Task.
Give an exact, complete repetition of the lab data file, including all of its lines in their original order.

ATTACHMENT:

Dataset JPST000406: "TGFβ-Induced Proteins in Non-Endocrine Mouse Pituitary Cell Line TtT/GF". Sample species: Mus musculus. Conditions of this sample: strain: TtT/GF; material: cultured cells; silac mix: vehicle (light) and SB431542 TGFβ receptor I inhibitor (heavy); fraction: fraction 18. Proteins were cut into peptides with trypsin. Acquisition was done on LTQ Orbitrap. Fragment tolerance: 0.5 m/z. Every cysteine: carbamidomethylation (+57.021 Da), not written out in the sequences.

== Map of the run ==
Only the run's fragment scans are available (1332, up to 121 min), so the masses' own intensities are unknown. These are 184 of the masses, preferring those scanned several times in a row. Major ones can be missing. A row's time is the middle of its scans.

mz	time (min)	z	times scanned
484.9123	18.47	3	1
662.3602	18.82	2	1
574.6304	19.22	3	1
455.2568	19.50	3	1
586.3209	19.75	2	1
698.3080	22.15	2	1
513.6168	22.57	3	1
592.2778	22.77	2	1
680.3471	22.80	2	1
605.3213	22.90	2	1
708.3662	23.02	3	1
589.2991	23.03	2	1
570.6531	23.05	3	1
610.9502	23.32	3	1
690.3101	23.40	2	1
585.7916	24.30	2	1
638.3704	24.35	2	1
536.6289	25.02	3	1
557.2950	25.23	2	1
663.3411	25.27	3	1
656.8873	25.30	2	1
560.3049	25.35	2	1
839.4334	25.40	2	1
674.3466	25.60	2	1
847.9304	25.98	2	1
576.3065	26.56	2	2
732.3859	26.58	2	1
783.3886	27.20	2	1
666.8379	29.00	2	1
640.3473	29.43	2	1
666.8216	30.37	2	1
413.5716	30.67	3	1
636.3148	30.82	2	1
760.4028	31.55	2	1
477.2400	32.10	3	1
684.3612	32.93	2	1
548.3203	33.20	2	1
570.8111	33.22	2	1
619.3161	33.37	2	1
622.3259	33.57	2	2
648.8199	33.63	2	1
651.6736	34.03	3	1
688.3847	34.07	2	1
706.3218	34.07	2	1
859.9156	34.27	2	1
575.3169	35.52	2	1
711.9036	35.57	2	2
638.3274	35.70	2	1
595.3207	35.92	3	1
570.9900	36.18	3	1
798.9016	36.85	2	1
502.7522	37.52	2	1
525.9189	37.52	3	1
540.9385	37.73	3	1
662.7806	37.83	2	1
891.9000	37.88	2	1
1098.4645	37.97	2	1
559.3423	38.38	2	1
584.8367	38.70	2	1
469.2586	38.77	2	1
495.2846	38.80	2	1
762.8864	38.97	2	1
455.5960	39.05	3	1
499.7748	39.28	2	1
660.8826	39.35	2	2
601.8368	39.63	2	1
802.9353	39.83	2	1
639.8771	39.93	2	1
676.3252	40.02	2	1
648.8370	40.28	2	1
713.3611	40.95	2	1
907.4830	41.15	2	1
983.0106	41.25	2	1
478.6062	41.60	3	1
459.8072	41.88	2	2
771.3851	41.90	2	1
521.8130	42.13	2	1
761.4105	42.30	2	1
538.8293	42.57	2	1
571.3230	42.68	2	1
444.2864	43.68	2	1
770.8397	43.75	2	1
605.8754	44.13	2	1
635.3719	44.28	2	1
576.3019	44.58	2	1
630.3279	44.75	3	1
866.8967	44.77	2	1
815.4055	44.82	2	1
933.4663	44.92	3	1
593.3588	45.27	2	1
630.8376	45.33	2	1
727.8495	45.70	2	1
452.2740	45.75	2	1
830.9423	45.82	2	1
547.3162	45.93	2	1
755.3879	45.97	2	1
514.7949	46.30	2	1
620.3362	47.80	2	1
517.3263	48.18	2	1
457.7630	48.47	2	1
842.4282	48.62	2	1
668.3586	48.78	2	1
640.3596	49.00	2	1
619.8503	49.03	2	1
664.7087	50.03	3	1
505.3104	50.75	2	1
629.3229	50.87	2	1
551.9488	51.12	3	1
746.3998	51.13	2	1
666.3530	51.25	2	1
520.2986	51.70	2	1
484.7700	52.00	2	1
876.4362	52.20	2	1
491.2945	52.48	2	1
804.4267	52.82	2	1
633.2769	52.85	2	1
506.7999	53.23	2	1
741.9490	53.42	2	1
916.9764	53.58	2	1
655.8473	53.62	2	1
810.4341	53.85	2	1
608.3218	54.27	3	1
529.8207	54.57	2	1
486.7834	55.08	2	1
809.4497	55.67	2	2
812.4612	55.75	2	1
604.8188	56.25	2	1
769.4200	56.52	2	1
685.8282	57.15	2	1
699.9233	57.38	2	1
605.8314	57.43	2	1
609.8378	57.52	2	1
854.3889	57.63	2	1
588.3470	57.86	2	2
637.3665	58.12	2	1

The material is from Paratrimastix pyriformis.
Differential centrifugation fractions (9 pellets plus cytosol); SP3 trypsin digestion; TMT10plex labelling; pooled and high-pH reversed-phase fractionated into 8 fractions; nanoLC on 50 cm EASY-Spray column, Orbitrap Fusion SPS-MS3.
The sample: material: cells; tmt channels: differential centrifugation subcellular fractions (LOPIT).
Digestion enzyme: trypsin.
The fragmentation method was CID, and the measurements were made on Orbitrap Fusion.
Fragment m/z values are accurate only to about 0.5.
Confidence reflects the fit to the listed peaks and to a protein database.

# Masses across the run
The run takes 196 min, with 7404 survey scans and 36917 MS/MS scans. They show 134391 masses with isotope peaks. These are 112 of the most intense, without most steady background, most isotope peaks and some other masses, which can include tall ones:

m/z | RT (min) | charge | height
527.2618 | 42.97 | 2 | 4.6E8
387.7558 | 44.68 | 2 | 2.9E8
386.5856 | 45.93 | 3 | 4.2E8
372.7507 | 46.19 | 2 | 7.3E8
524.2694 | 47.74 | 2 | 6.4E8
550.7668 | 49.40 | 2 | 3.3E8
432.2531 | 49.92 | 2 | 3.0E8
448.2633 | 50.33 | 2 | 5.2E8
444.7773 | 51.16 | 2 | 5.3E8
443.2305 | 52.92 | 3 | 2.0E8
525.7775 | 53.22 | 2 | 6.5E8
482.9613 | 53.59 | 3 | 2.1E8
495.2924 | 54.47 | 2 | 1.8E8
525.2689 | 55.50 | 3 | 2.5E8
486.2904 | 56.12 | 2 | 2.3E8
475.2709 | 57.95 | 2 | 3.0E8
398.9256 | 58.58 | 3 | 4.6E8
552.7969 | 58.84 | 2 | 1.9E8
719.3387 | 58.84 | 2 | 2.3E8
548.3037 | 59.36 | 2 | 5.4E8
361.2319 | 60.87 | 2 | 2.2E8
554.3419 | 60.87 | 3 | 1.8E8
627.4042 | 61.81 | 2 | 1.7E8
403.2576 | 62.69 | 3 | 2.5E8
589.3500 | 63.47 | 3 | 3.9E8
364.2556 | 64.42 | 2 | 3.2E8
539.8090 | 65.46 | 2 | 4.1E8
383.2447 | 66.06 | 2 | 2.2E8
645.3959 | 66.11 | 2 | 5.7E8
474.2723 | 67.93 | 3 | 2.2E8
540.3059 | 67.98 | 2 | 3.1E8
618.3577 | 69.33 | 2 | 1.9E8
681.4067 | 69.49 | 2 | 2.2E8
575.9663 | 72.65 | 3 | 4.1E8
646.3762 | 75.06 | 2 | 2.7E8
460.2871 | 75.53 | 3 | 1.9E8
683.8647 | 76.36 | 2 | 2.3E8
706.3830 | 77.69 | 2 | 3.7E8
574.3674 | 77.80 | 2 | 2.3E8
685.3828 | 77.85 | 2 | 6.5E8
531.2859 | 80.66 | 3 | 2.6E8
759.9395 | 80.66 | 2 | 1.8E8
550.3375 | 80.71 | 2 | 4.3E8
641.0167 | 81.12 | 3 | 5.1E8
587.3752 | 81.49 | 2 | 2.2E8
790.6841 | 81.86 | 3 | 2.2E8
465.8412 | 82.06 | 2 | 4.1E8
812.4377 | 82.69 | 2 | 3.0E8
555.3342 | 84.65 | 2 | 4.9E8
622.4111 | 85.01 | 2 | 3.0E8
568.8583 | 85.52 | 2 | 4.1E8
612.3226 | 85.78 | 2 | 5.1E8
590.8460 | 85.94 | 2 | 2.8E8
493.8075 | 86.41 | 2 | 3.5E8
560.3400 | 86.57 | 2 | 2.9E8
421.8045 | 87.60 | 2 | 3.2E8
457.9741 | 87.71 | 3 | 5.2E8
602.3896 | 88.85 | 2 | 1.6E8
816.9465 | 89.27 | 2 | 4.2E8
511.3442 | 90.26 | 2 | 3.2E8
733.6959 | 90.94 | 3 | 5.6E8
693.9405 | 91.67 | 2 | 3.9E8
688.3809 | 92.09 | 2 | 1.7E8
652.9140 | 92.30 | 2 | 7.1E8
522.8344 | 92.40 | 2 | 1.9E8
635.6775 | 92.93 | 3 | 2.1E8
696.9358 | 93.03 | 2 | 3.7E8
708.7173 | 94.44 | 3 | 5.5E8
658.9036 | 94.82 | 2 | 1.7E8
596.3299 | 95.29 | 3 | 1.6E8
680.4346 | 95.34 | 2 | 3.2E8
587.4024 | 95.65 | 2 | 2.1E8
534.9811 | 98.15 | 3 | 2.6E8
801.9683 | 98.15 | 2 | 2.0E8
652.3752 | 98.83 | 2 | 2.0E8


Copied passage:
Dataset JPST000406: "TGFβ-Induced Proteins in Non-Endocrine Mouse Pituitary Cell Line TtT/GF". Sample species: Mus musculus. Conditions of this sample: strain: TtT/GF; material: cultured cells; silac mix: vehicle (light) and SB431542 TGFβ receptor I inhibitor (heavy); fraction: fraction 18. Proteins were cut into peptides with trypsin. Acquisition was done on LTQ Orbitrap. Fragment tolerance: 0.5 m/z. Every cysteine: carbamidomethylation (+57.021 Da), not written out in the sequences.

== Map of the run ==
Only the run's fragment scans are available (1332, up to 121 min), so the masses' own intensities are unknown. These are 184 of the masses, preferring those scanned several times in a row. Major ones can be missing. A row's time is the middle of its scans.

mz	time (min)	z	times scanned
484.9123	18.47	3	1
662.3602	18.82	2	1
574.6304	19.22	3	1
455.2568	19.50	3	1
586.3209	19.75	2	1
698.3080	22.15	2	1
513.6168	22.57	3	1
592.2778	22.77	2	1
680.3471	22.80	2	1
605.3213	22.90	2	1
708.3662	23.02	3	1
589.2991	23.03	2	1
570.6531	23.05	3	1
610.9502	23.32	3	1
690.3101	23.40	2	1
585.7916	24.30	2	1
638.3704	24.35	2	1
536.6289	25.02	3	1
557.2950	25.23	2	1
663.3411	25.27	3	1
656.8873	25.30	2	1
560.3049	25.35	2	1
839.4334	25.40	2	1
674.3466	25.60	2	1
847.9304	25.98	2	1
576.3065	26.56	2	2
732.3859	26.58	2	1
783.3886	27.20	2	1
666.8379	29.00	2	1
640.3473	29.43	2	1
666.8216	30.37	2	1
413.5716	30.67	3	1
636.3148	30.82	2	1
760.4028	31.55	2	1
477.2400	32.10	3	1
684.3612	32.93	2	1
548.3203	33.20	2	1
570.8111	33.22	2	1
619.3161	33.37	2	1
622.3259	33.57	2	2
648.8199	33.63	2	1
651.6736	34.03	3	1
688.3847	34.07	2	1
706.3218	34.07	2	1
859.9156	34.27	2	1
575.3169	35.52	2	1
711.9036	35.57	2	2
638.3274	35.70	2	1
595.3207	35.92	3	1
570.9900	36.18	3	1
798.9016	36.85	2	1
502.7522	37.52	2	1
525.9189	37.52	3	1
540.9385	37.73	3	1
662.7806	37.83	2	1
891.9000	37.88	2	1
1098.4645	37.97	2	1
559.3423	38.38	2	1
584.8367	38.70	2	1
469.2586	38.77	2	1
495.2846	38.80	2	1
762.8864	38.97	2	1
455.5960	39.05	3	1
499.7748	39.28	2	1
660.8826	39.35	2	2
601.8368	39.63	2	1
802.9353	39.83	2	1
639.8771	39.93	2	1
676.3252	40.02	2	1
648.8370	40.28	2	1
713.3611	40.95	2	1
907.4830	41.15	2	1
983.0106	41.25	2	1
478.6062	41.60	3	1
459.8072	41.88	2	2
771.3851	41.90	2	1
521.8130	42.13	2	1
761.4105	42.30	2	1
538.8293	42.57	2	1
571.3230	42.68	2	1
444.2864	43.68	2	1
770.8397	43.75	2	1
605.8754	44.13	2	1
635.3719	44.28	2	1
576.3019	44.58	2	1
630.3279	44.75	3	1
866.8967	44.77	2	1
815.4055	44.82	2	1
933.4663	44.92	3	1
593.3588	45.27	2	1
630.8376	45.33	2	1
727.8495	45.70	2	1
452.2740	45.75	2	1
830.9423	45.82	2	1
547.3162	45.93	2	1
755.3879	45.97	2	1
514.7949	46.30	2	1
620.3362	47.80	2	1
517.3263	48.18	2	1
457.7630	48.47	2	1
842.4282	48.62	2	1
668.3586	48.78	2	1
640.3596	49.00	2	1
619.8503	49.03	2	1
664.7087	50.03	3	1
505.3104	50.75	2	1
629.3229	50.87	2	1
551.9488	51.12	3	1
746.3998	51.13	2	1
666.3530	51.25	2	1
520.2986	51.70	2	1
484.7700	52.00	2	1
876.4362	52.20	2	1
491.2945	52.48	2	1
804.4267	52.82	2	1
633.2769	52.85	2	1
506.7999	53.23	2	1
741.9490	53.42	2	1
916.9764	53.58	2	1
655.8473	53.62	2	1
810.4341	53.85	2	1
608.3218	54.27	3	1
529.8207	54.57	2	1
486.7834	55.08	2	1
809.4497	55.67	2	2
812.4612	55.75	2	1
604.8188	56.25	2	1
769.4200	56.52	2	1
685.8282	57.15	2	1
699.9233	57.38	2	1
605.8314	57.43	2	1
609.8378	57.52	2	1
854.3889	57.63	2	1
588.3470	57.86	2	2
637.3665	58.12	2	1

The material is from Paratrimastix pyriformis.
Differential centrifugation fractions (9 pellets plus cytosol); SP3 trypsin digestion; TMT10plex labelling; pooled and high-pH reversed-phase fractionated into 8 fractions; nanoLC on 50 cm EASY-Spray column, Orbitrap Fusion SPS-MS3.
The sample: material: cells; tmt channels: differential centrifugation subcellular fractions (LOPIT).
Digestion enzyme: trypsin.
The fragmentation method was CID, and the measurements were made on Orbitrap Fusion.
Fragment m/z values are accurate only to about 0.5.
Confidence reflects the fit to the listed peaks and to a protein database.

# Masses across the run
The run takes 196 min, with 7404 survey scans and 36917 MS/MS scans. They show 134391 masses with isotope peaks. These are 112 of the most intense, without most steady background, most isotope peaks and some other masses, which can include tall ones:

m/z | RT (min) | charge | height
527.2618 | 42.97 | 2 | 4.6E8
387.7558 | 44.68 | 2 | 2.9E8
386.5856 | 45.93 | 3 | 4.2E8
372.7507 | 46.19 | 2 | 7.3E8
524.2694 | 47.74 | 2 | 6.4E8
550.7668 | 49.40 | 2 | 3.3E8
432.2531 | 49.92 | 2 | 3.0E8
448.2633 | 50.33 | 2 | 5.2E8
444.7773 | 51.16 | 2 | 5.3E8
443.2305 | 52.92 | 3 | 2.0E8
525.7775 | 53.22 | 2 | 6.5E8
482.9613 | 53.59 | 3 | 2.1E8
495.2924 | 54.47 | 2 | 1.8E8
525.2689 | 55.50 | 3 | 2.5E8
486.2904 | 56.12 | 2 | 2.3E8
475.2709 | 57.95 | 2 | 3.0E8
398.9256 | 58.58 | 3 | 4.6E8
552.7969 | 58.84 | 2 | 1.9E8
719.3387 | 58.84 | 2 | 2.3E8
548.3037 | 59.36 | 2 | 5.4E8
361.2319 | 60.87 | 2 | 2.2E8
554.3419 | 60.87 | 3 | 1.8E8
627.4042 | 61.81 | 2 | 1.7E8
403.2576 | 62.69 | 3 | 2.5E8
589.3500 | 63.47 | 3 | 3.9E8
364.2556 | 64.42 | 2 | 3.2E8
539.8090 | 65.46 | 2 | 4.1E8
383.2447 | 66.06 | 2 | 2.2E8
645.3959 | 66.11 | 2 | 5.7E8
474.2723 | 67.93 | 3 | 2.2E8
540.3059 | 67.98 | 2 | 3.1E8
618.3577 | 69.33 | 2 | 1.9E8
681.4067 | 69.49 | 2 | 2.2E8
575.9663 | 72.65 | 3 | 4.1E8
646.3762 | 75.06 | 2 | 2.7E8
460.2871 | 75.53 | 3 | 1.9E8
683.8647 | 76.36 | 2 | 2.3E8
706.3830 | 77.69 | 2 | 3.7E8
574.3674 | 77.80 | 2 | 2.3E8
685.3828 | 77.85 | 2 | 6.5E8
531.2859 | 80.66 | 3 | 2.6E8
759.9395 | 80.66 | 2 | 1.8E8
550.3375 | 80.71 | 2 | 4.3E8
641.0167 | 81.12 | 3 | 5.1E8
587.3752 | 81.49 | 2 | 2.2E8
790.6841 | 81.86 | 3 | 2.2E8
465.8412 | 82.06 | 2 | 4.1E8
812.4377 | 82.69 | 2 | 3.0E8
555.3342 | 84.65 | 2 | 4.9E8
622.4111 | 85.01 | 2 | 3.0E8
568.8583 | 85.52 | 2 | 4.1E8
612.3226 | 85.78 | 2 | 5.1E8
590.8460 | 85.94 | 2 | 2.8E8
493.8075 | 86.41 | 2 | 3.5E8
560.3400 | 86.57 | 2 | 2.9E8
421.8045 | 87.60 | 2 | 3.2E8
457.9741 | 87.71 | 3 | 5.2E8
602.3896 | 88.85 | 2 | 1.6E8
816.9465 | 89.27 | 2 | 4.2E8
511.3442 | 90.26 | 2 | 3.2E8
733.6959 | 90.94 | 3 | 5.6E8
693.9405 | 91.67 | 2 | 3.9E8
688.3809 | 92.09 | 2 | 1.7E8
652.9140 | 92.30 | 2 | 7.1E8
522.8344 | 92.40 | 2 | 1.9E8
635.6775 | 92.93 | 3 | 2.1E8
696.9358 | 93.03 | 2 | 3.7E8
708.7173 | 94.44 | 3 | 5.5E8
658.9036 | 94.82 | 2 | 1.7E8
596.3299 | 95.29 | 3 | 1.6E8
680.4346 | 95.34 | 2 | 3.2E8
587.4024 | 95.65 | 2 | 2.1E8
534.9811 | 98.15 | 3 | 2.6E8
801.9683 | 98.15 | 2 | 2.0E8
652.3752 | 98.83 | 2 | 2.0E8